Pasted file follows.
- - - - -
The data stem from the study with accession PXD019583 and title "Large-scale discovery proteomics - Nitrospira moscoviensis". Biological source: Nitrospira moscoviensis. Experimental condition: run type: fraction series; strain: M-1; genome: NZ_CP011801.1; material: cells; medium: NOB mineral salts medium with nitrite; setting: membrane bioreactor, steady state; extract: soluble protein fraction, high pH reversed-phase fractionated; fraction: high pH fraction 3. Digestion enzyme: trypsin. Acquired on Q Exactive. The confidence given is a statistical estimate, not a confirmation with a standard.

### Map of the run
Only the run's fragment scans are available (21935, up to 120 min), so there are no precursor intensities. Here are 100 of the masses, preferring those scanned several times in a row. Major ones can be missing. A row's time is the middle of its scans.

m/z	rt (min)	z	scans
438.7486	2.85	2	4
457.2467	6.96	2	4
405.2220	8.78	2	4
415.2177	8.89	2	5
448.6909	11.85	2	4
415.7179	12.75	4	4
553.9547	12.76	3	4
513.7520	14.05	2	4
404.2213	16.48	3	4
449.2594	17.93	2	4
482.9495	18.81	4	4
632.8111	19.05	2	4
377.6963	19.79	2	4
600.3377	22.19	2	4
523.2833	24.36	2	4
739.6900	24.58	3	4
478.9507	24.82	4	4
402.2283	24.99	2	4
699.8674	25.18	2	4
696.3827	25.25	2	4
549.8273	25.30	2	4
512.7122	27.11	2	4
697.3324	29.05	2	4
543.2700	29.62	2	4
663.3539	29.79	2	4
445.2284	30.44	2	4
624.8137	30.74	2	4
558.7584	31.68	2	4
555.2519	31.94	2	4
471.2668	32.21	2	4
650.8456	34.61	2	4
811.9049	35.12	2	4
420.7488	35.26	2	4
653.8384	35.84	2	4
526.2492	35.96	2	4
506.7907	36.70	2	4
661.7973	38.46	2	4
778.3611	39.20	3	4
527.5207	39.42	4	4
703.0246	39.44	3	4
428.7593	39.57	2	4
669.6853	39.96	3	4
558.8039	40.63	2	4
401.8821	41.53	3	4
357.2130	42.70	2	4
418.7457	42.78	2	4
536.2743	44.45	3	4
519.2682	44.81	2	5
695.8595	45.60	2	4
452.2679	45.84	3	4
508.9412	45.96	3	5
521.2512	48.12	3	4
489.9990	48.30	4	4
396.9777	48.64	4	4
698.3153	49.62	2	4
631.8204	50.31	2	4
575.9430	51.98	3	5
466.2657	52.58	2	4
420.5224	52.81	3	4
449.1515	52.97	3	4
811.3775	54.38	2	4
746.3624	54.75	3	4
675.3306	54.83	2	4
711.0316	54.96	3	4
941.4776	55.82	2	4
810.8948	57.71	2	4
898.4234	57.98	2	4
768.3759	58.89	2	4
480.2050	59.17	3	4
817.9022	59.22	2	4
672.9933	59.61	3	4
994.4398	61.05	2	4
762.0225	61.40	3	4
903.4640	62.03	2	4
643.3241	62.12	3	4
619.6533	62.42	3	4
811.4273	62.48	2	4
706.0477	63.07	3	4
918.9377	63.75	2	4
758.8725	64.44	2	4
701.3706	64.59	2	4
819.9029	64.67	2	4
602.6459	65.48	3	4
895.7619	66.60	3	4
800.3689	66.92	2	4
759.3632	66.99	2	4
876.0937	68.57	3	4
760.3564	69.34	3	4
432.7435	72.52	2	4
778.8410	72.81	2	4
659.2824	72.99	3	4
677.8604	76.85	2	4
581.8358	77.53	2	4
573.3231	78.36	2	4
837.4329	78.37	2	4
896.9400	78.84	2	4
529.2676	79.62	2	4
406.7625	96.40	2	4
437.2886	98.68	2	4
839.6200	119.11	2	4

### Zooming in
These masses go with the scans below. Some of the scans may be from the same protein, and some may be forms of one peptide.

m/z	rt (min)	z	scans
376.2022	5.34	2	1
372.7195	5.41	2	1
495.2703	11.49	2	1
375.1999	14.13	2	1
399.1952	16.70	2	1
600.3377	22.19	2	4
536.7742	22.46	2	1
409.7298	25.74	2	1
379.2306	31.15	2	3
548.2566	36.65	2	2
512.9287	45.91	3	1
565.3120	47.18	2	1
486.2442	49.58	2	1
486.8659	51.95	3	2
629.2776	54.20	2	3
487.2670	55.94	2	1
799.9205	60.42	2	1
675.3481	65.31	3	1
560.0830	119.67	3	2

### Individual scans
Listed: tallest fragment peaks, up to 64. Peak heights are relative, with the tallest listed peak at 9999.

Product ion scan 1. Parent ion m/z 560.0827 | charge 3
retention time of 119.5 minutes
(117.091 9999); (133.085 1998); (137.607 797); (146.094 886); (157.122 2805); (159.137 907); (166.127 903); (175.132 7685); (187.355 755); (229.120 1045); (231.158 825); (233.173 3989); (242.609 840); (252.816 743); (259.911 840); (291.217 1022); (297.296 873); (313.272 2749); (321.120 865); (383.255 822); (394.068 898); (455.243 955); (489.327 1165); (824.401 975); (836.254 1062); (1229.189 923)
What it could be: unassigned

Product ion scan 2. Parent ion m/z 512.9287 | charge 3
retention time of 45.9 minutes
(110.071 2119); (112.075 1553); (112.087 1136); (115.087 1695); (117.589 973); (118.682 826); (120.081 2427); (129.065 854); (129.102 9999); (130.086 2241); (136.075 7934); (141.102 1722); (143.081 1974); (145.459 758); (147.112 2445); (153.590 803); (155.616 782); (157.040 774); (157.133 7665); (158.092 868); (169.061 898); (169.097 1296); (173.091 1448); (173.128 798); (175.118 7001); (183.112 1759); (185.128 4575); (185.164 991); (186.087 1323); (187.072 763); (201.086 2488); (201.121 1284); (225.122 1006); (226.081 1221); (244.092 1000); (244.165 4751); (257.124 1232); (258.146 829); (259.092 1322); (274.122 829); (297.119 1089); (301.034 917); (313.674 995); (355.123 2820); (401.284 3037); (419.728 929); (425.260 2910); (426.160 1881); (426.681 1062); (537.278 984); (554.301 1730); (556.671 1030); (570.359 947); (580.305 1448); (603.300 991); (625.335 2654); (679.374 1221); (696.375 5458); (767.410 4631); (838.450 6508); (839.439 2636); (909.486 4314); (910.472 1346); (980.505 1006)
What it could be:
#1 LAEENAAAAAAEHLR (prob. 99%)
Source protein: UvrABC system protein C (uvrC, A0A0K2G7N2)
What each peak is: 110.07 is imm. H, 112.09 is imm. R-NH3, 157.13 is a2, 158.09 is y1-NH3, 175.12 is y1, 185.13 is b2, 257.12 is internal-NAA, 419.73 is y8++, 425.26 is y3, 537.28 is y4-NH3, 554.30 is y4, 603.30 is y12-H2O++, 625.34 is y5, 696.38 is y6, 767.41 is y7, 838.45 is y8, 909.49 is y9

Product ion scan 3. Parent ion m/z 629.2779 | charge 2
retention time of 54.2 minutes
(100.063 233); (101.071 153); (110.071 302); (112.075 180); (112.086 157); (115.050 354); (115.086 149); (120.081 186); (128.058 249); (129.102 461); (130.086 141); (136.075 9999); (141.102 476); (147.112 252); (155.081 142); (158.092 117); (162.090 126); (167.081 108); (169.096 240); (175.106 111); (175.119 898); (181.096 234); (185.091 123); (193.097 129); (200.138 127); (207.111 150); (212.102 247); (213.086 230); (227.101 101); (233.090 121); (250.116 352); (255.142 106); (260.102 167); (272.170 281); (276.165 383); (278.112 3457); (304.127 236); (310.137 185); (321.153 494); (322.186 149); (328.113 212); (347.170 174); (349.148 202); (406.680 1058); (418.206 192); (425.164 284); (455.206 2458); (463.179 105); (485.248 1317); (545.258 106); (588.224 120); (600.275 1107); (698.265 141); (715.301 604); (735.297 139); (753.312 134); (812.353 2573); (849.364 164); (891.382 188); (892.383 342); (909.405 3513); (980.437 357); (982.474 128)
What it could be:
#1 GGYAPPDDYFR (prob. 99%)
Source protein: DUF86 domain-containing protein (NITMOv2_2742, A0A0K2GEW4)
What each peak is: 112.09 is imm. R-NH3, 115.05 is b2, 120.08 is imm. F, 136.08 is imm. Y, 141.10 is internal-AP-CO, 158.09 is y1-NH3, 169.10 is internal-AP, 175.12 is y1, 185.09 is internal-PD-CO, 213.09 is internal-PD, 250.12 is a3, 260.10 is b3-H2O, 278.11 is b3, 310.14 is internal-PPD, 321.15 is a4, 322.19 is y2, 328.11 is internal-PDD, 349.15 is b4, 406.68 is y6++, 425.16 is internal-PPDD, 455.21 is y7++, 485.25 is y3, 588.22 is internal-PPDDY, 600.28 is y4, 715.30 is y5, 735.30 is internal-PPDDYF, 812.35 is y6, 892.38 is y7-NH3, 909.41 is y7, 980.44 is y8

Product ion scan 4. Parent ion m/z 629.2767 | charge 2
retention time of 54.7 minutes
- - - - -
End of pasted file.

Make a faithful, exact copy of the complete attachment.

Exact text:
The data stem from the study with accession PXD019583 and title "Large-scale discovery proteomics - Nitrospira moscoviensis". Biological source: Nitrospira moscoviensis. Experimental condition: run type: fraction series; strain: M-1; genome: NZ_CP011801.1; material: cells; medium: NOB mineral salts medium with nitrite; setting: membrane bioreactor, steady state; extract: soluble protein fraction, high pH reversed-phase fractionated; fraction: high pH fraction 3. Digestion enzyme: trypsin. Acquired on Q Exactive. The confidence given is a statistical estimate, not a confirmation with a standard.

### Map of the run
Only the run's fragment scans are available (21935, up to 120 min), so there are no precursor intensities. Here are 100 of the masses, preferring those scanned several times in a row. Major ones can be missing. A row's time is the middle of its scans.

m/z	rt (min)	z	scans
438.7486	2.85	2	4
457.2467	6.96	2	4
405.2220	8.78	2	4
415.2177	8.89	2	5
448.6909	11.85	2	4
415.7179	12.75	4	4
553.9547	12.76	3	4
513.7520	14.05	2	4
404.2213	16.48	3	4
449.2594	17.93	2	4
482.9495	18.81	4	4
632.8111	19.05	2	4
377.6963	19.79	2	4
600.3377	22.19	2	4
523.2833	24.36	2	4
739.6900	24.58	3	4
478.9507	24.82	4	4
402.2283	24.99	2	4
699.8674	25.18	2	4
696.3827	25.25	2	4
549.8273	25.30	2	4
512.7122	27.11	2	4
697.3324	29.05	2	4
543.2700	29.62	2	4
663.3539	29.79	2	4
445.2284	30.44	2	4
624.8137	30.74	2	4
558.7584	31.68	2	4
555.2519	31.94	2	4
471.2668	32.21	2	4
650.8456	34.61	2	4
811.9049	35.12	2	4
420.7488	35.26	2	4
653.8384	35.84	2	4
526.2492	35.96	2	4
506.7907	36.70	2	4
661.7973	38.46	2	4
778.3611	39.20	3	4
527.5207	39.42	4	4
703.0246	39.44	3	4
428.7593	39.57	2	4
669.6853	39.96	3	4
558.8039	40.63	2	4
401.8821	41.53	3	4
357.2130	42.70	2	4
418.7457	42.78	2	4
536.2743	44.45	3	4
519.2682	44.81	2	5
695.8595	45.60	2	4
452.2679	45.84	3	4
508.9412	45.96	3	5
521.2512	48.12	3	4
489.9990	48.30	4	4
396.9777	48.64	4	4
698.3153	49.62	2	4
631.8204	50.31	2	4
575.9430	51.98	3	5
466.2657	52.58	2	4
420.5224	52.81	3	4
449.1515	52.97	3	4
811.3775	54.38	2	4
746.3624	54.75	3	4
675.3306	54.83	2	4
711.0316	54.96	3	4
941.4776	55.82	2	4
810.8948	57.71	2	4
898.4234	57.98	2	4
768.3759	58.89	2	4
480.2050	59.17	3	4
817.9022	59.22	2	4
672.9933	59.61	3	4
994.4398	61.05	2	4
762.0225	61.40	3	4
903.4640	62.03	2	4
643.3241	62.12	3	4
619.6533	62.42	3	4
811.4273	62.48	2	4
706.0477	63.07	3	4
918.9377	63.75	2	4
758.8725	64.44	2	4
701.3706	64.59	2	4
819.9029	64.67	2	4
602.6459	65.48	3	4
895.7619	66.60	3	4
800.3689	66.92	2	4
759.3632	66.99	2	4
876.0937	68.57	3	4
760.3564	69.34	3	4
432.7435	72.52	2	4
778.8410	72.81	2	4
659.2824	72.99	3	4
677.8604	76.85	2	4
581.8358	77.53	2	4
573.3231	78.36	2	4
837.4329	78.37	2	4
896.9400	78.84	2	4
529.2676	79.62	2	4
406.7625	96.40	2	4
437.2886	98.68	2	4
839.6200	119.11	2	4

### Zooming in
These masses go with the scans below. Some of the scans may be from the same protein, and some may be forms of one peptide.

m/z	rt (min)	z	scans
376.2022	5.34	2	1
372.7195	5.41	2	1
495.2703	11.49	2	1
375.1999	14.13	2	1
399.1952	16.70	2	1
600.3377	22.19	2	4
536.7742	22.46	2	1
409.7298	25.74	2	1
379.2306	31.15	2	3
548.2566	36.65	2	2
512.9287	45.91	3	1
565.3120	47.18	2	1
486.2442	49.58	2	1
486.8659	51.95	3	2
629.2776	54.20	2	3
487.2670	55.94	2	1
799.9205	60.42	2	1
675.3481	65.31	3	1
560.0830	119.67	3	2

### Individual scans
Listed: tallest fragment peaks, up to 64. Peak heights are relative, with the tallest listed peak at 9999.

Product ion scan 1. Parent ion m/z 560.0827 | charge 3
retention time of 119.5 minutes
(117.091 9999); (133.085 1998); (137.607 797); (146.094 886); (157.122 2805); (159.137 907); (166.127 903); (175.132 7685); (187.355 755); (229.120 1045); (231.158 825); (233.173 3989); (242.609 840); (252.816 743); (259.911 840); (291.217 1022); (297.296 873); (313.272 2749); (321.120 865); (383.255 822); (394.068 898); (455.243 955); (489.327 1165); (824.401 975); (836.254 1062); (1229.189 923)
What it could be: unassigned

Product ion scan 2. Parent ion m/z 512.9287 | charge 3
retention time of 45.9 minutes
(110.071 2119); (112.075 1553); (112.087 1136); (115.087 1695); (117.589 973); (118.682 826); (120.081 2427); (129.065 854); (129.102 9999); (130.086 2241); (136.075 7934); (141.102 1722); (143.081 1974); (145.459 758); (147.112 2445); (153.590 803); (155.616 782); (157.040 774); (157.133 7665); (158.092 868); (169.061 898); (169.097 1296); (173.091 1448); (173.128 798); (175.118 7001); (183.112 1759); (185.128 4575); (185.164 991); (186.087 1323); (187.072 763); (201.086 2488); (201.121 1284); (225.122 1006); (226.081 1221); (244.092 1000); (244.165 4751); (257.124 1232); (258.146 829); (259.092 1322); (274.122 829); (297.119 1089); (301.034 917); (313.674 995); (355.123 2820); (401.284 3037); (419.728 929); (425.260 2910); (426.160 1881); (426.681 1062); (537.278 984); (554.301 1730); (556.671 1030); (570.359 947); (580.305 1448); (603.300 991); (625.335 2654); (679.374 1221); (696.375 5458); (767.410 4631); (838.450 6508); (839.439 2636); (909.486 4314); (910.472 1346); (980.505 1006)
What it could be:
#1 LAEENAAAAAAEHLR (prob. 99%)
Source protein: UvrABC system protein C (uvrC, A0A0K2G7N2)
What each peak is: 110.07 is imm. H, 112.09 is imm. R-NH3, 157.13 is a2, 158.09 is y1-NH3, 175.12 is y1, 185.13 is b2, 257.12 is internal-NAA, 419.73 is y8++, 425.26 is y3, 537.28 is y4-NH3, 554.30 is y4, 603.30 is y12-H2O++, 625.34 is y5, 696.38 is y6, 767.41 is y7, 838.45 is y8, 909.49 is y9

Product ion scan 3. Parent ion m/z 629.2779 | charge 2
retention time of 54.2 minutes
(100.063 233); (101.071 153); (110.071 302); (112.075 180); (112.086 157); (115.050 354); (115.086 149); (120.081 186); (128.058 249); (129.102 461); (130.086 141); (136.075 9999); (141.102 476); (147.112 252); (155.081 142); (158.092 117); (162.090 126); (167.081 108); (169.096 240); (175.106 111); (175.119 898); (181.096 234); (185.091 123); (193.097 129); (200.138 127); (207.111 150); (212.102 247); (213.086 230); (227.101 101); (233.090 121); (250.116 352); (255.142 106); (260.102 167); (272.170 281); (276.165 383); (278.112 3457); (304.127 236); (310.137 185); (321.153 494); (322.186 149); (328.113 212); (347.170 174); (349.148 202); (406.680 1058); (418.206 192); (425.164 284); (455.206 2458); (463.179 105); (485.248 1317); (545.258 106); (588.224 120); (600.275 1107); (698.265 141); (715.301 604); (735.297 139); (753.312 134); (812.353 2573); (849.364 164); (891.382 188); (892.383 342); (909.405 3513); (980.437 357); (982.474 128)
What it could be:
#1 GGYAPPDDYFR (prob. 99%)
Source protein: DUF86 domain-containing protein (NITMOv2_2742, A0A0K2GEW4)
What each peak is: 112.09 is imm. R-NH3, 115.05 is b2, 120.08 is imm. F, 136.08 is imm. Y, 141.10 is internal-AP-CO, 158.09 is y1-NH3, 169.10 is internal-AP, 175.12 is y1, 185.09 is internal-PD-CO, 213.09 is internal-PD, 250.12 is a3, 260.10 is b3-H2O, 278.11 is b3, 310.14 is internal-PPD, 321.15 is a4, 322.19 is y2, 328.11 is internal-PDD, 349.15 is b4, 406.68 is y6++, 425.16 is internal-PPDD, 455.21 is y7++, 485.25 is y3, 588.22 is internal-PPDDY, 600.28 is y4, 715.30 is y5, 735.30 is internal-PPDDYF, 812.35 is y6, 892.38 is y7-NH3, 909.41 is y7, 980.44 is y8

Product ion scan 4. Parent ion m/z 629.2767 | charge 2
retention time of 54.7 minutes